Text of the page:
As one of the lead researchers on the project, Dr. Emily Collins, a research associate at the University of Bath’s management school, points out, “Humans are the weak link in cyber security.” By getting them to think about cyber health the same way they think about physical health, it might be possible to nudge them to take certain actions. The average user, for example, probably never changes his or her password unless forced to by system administrators. By sending out some gentle vibrations or flashing lights, fitness tracker technology might encourage employees to make this a more regular activity.  A gentle, well-timed nudge might encourage employees to take action to protect their computers. For now, say the researchers, it’s not clear which of the various types of alerts – lights, vibrations or sounds – will be most effective in getting users to keep an eye (and ear) on the cyber security of their computers.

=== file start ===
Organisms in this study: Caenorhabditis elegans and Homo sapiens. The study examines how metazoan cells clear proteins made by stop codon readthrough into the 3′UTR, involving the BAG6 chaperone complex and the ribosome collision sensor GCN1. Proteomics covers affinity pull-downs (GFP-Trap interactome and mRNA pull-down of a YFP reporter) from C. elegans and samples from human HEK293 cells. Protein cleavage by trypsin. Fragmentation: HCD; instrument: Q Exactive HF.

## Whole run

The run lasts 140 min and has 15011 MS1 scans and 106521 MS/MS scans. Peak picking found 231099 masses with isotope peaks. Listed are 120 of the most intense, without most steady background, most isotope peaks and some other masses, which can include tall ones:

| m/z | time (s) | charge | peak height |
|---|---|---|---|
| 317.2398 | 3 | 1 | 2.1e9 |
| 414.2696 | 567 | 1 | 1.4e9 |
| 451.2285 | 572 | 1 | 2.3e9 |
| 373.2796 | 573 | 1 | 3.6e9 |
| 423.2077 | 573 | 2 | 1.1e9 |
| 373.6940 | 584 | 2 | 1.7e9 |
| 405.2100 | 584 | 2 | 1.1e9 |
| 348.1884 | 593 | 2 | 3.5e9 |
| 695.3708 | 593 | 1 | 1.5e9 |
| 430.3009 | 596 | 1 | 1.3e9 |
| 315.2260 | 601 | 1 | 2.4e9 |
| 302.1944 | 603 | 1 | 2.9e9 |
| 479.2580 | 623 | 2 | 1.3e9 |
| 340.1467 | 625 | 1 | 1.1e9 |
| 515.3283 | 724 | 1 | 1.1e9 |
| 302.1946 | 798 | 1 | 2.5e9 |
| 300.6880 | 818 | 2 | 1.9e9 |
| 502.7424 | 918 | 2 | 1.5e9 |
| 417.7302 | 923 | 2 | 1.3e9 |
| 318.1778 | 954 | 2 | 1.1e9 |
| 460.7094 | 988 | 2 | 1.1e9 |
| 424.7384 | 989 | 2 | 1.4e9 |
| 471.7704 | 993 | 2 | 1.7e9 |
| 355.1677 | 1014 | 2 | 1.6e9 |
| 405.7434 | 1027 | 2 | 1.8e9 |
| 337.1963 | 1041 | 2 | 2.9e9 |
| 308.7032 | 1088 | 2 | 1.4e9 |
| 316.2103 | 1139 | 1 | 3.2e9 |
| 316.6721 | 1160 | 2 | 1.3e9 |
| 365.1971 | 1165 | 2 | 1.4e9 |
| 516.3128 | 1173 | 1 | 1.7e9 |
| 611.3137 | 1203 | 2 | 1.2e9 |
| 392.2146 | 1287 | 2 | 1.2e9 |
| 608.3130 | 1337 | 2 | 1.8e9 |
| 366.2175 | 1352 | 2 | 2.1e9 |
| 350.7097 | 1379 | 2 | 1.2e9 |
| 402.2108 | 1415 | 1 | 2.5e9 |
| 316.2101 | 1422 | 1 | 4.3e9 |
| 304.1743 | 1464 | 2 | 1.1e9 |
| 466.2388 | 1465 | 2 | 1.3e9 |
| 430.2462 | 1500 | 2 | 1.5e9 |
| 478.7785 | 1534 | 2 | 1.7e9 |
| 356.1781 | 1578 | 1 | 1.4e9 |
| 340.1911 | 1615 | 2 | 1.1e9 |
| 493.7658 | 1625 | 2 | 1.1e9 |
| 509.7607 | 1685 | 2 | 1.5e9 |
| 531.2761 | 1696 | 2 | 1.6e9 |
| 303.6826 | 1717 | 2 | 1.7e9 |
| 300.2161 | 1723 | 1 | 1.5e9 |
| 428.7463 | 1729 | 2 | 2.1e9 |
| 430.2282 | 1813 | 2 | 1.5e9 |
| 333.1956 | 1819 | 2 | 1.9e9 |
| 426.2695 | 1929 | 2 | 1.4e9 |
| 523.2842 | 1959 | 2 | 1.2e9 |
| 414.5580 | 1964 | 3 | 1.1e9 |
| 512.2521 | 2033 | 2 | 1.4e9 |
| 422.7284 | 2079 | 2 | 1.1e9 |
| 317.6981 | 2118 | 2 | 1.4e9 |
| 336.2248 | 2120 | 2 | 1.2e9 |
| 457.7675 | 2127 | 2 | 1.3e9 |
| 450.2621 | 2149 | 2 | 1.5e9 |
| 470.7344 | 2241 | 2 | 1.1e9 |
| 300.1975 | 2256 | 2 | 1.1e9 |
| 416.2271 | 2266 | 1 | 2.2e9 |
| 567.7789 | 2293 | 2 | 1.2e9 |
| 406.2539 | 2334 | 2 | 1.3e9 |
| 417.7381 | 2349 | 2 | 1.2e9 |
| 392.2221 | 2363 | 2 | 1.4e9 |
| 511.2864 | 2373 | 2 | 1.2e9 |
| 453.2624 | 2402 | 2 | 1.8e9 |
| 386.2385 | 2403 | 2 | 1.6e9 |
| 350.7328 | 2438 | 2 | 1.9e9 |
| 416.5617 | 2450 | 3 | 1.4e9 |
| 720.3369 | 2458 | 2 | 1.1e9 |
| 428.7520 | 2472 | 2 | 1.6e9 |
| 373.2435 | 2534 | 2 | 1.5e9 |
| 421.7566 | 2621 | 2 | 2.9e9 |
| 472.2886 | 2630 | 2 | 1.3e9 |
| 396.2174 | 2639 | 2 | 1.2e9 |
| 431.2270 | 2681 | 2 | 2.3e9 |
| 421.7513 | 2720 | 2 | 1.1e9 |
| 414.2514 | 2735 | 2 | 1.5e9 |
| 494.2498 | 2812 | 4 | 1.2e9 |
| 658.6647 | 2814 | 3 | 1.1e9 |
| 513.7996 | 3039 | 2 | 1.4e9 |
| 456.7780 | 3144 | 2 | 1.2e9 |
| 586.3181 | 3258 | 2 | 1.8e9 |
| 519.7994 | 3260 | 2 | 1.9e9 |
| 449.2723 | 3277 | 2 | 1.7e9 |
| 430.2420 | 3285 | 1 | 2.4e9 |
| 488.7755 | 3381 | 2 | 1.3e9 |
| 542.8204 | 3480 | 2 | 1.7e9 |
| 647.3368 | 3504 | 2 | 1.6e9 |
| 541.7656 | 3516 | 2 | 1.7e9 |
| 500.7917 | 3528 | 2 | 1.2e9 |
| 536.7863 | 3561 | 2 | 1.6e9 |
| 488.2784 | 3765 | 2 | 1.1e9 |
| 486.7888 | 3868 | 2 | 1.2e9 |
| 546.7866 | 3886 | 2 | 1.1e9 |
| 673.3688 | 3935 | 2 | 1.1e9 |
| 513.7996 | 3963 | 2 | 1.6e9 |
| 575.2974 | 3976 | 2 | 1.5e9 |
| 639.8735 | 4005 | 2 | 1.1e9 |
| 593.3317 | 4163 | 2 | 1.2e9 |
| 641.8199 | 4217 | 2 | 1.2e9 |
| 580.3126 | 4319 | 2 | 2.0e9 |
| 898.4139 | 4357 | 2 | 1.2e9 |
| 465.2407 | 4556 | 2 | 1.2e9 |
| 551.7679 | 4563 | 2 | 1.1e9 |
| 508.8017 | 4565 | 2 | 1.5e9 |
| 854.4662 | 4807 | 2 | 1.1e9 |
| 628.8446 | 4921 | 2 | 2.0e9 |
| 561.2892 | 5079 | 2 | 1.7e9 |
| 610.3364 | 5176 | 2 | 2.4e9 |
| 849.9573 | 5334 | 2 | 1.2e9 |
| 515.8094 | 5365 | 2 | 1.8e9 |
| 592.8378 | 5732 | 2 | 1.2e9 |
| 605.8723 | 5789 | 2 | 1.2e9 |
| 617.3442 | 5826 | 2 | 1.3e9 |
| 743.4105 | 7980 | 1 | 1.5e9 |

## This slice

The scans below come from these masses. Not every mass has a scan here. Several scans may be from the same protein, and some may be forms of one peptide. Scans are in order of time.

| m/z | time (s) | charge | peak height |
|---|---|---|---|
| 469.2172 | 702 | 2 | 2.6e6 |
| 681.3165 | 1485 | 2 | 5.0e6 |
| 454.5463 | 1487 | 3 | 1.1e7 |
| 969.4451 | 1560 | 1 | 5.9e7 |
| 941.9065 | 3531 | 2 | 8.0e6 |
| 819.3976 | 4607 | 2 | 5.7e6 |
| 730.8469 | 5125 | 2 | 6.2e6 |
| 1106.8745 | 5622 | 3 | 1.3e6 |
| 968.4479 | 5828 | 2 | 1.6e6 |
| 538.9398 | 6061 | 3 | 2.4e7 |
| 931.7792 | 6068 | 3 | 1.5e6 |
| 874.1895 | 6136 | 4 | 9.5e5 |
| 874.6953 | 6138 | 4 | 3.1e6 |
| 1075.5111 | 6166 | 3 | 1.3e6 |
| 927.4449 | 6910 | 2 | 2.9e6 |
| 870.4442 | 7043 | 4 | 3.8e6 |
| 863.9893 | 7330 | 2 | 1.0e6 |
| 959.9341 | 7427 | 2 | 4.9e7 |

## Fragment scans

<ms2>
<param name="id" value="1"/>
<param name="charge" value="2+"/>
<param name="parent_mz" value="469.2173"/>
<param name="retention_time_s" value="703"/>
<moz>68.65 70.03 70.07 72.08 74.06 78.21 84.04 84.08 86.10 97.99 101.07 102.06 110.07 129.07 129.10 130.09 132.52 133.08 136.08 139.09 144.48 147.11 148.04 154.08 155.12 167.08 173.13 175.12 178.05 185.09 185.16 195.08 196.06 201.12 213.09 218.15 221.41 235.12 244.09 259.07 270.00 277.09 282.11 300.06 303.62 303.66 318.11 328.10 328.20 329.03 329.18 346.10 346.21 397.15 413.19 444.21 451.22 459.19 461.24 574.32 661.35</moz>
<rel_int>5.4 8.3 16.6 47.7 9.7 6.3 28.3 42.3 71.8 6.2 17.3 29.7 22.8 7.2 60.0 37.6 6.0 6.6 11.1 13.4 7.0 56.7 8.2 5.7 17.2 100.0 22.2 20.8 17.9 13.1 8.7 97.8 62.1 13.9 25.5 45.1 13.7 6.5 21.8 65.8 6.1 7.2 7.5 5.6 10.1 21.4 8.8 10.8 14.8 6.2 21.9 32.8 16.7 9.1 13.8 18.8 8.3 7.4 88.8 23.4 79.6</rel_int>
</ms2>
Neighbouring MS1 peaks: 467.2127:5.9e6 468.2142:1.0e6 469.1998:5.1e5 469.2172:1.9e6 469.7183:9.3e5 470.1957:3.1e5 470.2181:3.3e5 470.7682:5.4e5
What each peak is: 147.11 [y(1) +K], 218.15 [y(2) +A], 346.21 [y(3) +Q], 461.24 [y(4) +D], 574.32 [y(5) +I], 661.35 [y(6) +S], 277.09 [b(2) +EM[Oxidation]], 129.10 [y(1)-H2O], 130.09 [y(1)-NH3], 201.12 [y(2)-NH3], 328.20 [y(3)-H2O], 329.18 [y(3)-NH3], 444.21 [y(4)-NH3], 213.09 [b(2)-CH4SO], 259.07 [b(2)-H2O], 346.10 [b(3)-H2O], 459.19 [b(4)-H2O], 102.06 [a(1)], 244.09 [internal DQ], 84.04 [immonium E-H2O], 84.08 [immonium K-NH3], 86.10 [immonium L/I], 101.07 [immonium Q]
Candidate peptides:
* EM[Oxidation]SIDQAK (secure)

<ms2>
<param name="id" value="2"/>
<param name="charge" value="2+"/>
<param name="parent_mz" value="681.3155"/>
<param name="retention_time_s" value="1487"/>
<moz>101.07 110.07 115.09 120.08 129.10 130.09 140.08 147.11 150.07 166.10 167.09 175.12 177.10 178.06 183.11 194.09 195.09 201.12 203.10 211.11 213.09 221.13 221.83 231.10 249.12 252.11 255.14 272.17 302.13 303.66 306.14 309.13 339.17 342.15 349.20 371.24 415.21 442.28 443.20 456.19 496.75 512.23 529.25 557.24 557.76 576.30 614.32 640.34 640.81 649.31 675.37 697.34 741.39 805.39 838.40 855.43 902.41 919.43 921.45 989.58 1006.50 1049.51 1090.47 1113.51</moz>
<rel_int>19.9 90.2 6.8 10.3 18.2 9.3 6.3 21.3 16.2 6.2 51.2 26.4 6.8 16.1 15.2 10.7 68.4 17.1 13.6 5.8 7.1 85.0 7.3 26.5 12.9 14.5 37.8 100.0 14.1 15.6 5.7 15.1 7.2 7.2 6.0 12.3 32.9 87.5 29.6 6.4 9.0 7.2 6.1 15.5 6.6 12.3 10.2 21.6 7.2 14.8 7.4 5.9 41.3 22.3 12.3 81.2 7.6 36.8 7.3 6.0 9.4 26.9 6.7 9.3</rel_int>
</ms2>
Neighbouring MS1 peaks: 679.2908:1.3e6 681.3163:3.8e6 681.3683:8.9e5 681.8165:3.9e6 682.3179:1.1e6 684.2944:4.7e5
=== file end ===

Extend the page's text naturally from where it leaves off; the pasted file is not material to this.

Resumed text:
In addition, the researchers are exploring even more possible uses for fitness tracker technology that will leverage the types of sensors and cameras often found in these devices. In one scenario, a sensor would be placed on the seat of every employee. When he or she gets up from the seat, it would then offer a reminder to lock the computer screen from prying eyes. The big idea here is to help CIOs and CTOs minimize the chances for routine user mistakes and laziness when it comes to cyber security.

The dark side of fitness tracker technology